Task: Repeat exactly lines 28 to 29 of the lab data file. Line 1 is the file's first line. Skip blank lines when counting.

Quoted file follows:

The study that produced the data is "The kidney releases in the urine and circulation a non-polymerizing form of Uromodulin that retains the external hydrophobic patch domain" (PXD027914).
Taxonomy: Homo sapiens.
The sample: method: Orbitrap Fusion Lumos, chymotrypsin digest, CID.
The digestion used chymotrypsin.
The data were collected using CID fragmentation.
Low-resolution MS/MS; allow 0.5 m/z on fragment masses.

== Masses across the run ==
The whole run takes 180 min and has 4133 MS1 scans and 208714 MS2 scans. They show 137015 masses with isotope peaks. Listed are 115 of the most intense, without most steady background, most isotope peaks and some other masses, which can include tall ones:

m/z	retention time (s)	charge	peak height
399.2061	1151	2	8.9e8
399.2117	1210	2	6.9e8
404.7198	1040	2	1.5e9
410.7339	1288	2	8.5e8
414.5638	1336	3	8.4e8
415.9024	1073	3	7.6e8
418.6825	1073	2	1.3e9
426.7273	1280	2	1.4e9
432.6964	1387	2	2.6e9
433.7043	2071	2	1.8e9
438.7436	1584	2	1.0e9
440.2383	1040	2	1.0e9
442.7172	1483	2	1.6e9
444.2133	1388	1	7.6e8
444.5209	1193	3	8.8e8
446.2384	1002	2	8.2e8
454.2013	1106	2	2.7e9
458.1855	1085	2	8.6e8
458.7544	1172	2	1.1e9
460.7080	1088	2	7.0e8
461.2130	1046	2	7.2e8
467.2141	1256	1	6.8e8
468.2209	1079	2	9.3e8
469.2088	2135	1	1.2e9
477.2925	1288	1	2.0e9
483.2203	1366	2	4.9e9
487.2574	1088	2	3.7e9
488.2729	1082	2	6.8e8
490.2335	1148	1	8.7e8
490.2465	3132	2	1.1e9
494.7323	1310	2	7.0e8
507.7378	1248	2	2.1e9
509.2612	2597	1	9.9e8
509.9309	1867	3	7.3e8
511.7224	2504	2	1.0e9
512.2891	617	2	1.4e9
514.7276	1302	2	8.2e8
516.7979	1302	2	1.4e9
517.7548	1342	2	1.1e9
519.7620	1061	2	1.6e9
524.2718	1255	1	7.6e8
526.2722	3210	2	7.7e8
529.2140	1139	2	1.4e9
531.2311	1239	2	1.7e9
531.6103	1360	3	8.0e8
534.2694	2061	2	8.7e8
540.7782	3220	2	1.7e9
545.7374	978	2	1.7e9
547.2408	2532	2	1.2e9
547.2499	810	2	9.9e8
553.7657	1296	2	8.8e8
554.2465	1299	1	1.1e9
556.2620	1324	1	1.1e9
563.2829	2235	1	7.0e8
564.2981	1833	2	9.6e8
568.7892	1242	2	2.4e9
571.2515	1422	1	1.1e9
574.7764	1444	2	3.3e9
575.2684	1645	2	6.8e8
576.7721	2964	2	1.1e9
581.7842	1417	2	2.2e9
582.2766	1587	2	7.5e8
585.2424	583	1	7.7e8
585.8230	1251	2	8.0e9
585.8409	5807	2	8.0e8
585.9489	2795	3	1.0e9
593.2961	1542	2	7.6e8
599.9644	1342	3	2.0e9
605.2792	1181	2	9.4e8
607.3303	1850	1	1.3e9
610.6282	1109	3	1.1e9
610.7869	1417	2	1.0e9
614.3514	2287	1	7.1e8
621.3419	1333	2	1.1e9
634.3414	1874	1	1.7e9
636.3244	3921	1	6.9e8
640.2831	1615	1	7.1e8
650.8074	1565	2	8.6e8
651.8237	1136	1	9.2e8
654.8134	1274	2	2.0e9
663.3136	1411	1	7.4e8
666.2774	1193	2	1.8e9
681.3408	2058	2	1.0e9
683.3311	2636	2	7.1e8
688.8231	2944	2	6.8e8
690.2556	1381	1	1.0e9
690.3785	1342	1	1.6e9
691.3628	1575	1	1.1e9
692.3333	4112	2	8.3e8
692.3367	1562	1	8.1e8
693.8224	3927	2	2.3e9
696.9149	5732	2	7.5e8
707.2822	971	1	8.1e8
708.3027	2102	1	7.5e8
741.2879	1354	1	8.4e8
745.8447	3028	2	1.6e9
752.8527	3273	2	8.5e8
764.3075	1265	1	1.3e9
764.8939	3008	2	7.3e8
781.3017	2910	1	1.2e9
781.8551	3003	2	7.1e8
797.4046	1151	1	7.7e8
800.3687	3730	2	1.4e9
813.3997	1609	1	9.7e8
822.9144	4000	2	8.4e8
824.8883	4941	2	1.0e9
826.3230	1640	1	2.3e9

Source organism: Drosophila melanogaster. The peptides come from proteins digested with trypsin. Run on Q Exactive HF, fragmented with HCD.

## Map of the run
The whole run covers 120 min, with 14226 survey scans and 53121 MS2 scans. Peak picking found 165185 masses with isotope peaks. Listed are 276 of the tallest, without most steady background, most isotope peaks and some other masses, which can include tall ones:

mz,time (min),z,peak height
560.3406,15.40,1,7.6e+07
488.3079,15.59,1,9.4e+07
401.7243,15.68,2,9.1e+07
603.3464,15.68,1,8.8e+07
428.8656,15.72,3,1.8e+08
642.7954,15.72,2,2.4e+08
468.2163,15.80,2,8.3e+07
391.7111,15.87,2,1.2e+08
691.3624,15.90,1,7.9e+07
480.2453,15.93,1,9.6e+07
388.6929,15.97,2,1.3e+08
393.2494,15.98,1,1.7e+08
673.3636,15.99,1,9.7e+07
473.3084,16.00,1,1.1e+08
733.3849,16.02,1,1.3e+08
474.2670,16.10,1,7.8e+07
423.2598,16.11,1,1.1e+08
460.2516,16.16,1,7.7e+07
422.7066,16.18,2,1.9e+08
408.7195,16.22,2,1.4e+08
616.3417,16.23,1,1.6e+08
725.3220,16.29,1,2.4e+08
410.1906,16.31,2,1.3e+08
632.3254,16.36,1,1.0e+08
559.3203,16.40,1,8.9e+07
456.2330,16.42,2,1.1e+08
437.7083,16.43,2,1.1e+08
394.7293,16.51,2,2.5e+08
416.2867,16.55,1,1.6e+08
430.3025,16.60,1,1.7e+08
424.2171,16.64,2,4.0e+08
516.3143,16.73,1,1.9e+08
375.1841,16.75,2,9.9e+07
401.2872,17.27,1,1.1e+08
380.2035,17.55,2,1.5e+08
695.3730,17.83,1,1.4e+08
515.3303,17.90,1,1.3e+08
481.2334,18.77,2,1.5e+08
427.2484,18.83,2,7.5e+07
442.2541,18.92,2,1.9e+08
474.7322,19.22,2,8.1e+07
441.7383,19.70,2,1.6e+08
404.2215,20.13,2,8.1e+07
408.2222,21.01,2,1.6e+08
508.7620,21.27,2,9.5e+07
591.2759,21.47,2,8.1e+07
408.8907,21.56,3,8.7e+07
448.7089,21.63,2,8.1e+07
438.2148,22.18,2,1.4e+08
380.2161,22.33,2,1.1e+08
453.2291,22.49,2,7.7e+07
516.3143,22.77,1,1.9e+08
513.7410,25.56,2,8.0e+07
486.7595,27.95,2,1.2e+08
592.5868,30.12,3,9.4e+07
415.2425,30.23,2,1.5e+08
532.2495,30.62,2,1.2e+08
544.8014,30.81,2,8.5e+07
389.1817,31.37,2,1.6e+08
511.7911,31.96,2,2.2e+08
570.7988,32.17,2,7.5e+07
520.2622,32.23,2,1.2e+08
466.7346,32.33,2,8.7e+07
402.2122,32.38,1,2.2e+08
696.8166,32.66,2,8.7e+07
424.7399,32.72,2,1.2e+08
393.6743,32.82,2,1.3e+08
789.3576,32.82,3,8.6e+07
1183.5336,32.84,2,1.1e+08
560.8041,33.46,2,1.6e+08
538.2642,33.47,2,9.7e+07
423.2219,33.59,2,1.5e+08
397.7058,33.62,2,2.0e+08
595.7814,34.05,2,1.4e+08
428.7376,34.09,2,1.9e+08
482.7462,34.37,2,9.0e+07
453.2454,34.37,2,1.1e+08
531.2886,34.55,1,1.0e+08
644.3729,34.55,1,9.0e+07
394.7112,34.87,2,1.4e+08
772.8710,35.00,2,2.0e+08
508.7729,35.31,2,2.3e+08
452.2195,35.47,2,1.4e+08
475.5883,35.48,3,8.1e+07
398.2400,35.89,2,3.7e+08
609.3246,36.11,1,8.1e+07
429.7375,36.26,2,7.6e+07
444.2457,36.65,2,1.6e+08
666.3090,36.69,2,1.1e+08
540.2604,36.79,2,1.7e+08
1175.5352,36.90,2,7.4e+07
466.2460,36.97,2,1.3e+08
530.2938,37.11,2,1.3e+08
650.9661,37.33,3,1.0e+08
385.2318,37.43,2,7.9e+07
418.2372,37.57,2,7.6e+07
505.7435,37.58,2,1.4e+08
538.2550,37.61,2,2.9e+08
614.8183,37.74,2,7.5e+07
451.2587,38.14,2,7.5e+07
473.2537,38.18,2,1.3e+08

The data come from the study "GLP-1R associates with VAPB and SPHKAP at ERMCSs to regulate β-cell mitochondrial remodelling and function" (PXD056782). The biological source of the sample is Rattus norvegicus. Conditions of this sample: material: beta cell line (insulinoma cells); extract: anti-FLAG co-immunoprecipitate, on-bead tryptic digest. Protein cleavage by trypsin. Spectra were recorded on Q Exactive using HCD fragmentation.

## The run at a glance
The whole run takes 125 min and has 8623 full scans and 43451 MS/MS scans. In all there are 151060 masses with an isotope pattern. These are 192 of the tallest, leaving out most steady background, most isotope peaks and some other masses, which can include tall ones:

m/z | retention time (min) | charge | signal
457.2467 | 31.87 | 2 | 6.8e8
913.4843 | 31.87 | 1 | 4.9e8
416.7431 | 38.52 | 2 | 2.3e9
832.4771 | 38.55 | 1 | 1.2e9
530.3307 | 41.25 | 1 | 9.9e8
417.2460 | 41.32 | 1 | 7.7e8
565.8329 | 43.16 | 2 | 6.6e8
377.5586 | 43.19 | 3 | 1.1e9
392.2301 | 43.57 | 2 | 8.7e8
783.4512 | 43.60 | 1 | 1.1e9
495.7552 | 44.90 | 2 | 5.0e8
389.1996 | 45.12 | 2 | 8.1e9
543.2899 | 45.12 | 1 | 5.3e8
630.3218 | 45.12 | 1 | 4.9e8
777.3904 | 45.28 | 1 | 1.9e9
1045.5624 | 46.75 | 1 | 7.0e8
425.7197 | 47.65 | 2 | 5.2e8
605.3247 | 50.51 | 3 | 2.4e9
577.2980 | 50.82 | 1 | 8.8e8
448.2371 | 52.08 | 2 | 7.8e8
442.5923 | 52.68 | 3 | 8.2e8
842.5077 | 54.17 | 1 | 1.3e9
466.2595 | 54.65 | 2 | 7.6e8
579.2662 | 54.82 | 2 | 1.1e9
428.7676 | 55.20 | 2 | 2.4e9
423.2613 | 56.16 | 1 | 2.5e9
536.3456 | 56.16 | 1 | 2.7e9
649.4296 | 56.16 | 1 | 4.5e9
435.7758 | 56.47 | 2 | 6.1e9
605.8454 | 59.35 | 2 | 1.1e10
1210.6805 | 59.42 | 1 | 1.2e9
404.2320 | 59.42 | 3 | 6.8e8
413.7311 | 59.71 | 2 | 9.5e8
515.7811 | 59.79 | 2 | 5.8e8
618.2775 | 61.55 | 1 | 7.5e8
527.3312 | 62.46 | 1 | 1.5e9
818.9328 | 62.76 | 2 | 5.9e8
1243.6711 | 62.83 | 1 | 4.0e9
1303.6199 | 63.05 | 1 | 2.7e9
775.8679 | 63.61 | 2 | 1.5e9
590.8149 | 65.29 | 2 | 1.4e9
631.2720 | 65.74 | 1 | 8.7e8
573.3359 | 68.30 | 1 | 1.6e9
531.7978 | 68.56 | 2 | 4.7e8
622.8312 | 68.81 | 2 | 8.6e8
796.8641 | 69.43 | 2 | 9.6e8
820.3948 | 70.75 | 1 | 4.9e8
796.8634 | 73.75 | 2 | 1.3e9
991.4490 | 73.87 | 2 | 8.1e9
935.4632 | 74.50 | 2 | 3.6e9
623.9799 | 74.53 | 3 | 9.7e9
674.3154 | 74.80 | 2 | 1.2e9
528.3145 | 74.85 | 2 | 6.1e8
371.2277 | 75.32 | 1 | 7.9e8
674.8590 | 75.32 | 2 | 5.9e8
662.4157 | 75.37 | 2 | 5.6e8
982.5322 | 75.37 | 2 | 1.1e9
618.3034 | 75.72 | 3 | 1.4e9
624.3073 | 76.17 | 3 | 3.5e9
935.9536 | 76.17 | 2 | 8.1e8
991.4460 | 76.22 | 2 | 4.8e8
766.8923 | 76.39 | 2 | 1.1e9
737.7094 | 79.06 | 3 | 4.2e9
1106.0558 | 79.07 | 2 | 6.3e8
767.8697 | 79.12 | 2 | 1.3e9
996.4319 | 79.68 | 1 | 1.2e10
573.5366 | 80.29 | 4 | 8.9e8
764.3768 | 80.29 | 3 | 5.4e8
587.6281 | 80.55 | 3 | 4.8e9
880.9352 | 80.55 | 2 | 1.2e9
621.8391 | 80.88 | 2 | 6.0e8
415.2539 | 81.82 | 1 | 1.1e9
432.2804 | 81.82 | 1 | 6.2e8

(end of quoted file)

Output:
458.7544	1172	2	1.1e9
460.7080	1088	2	7.0e8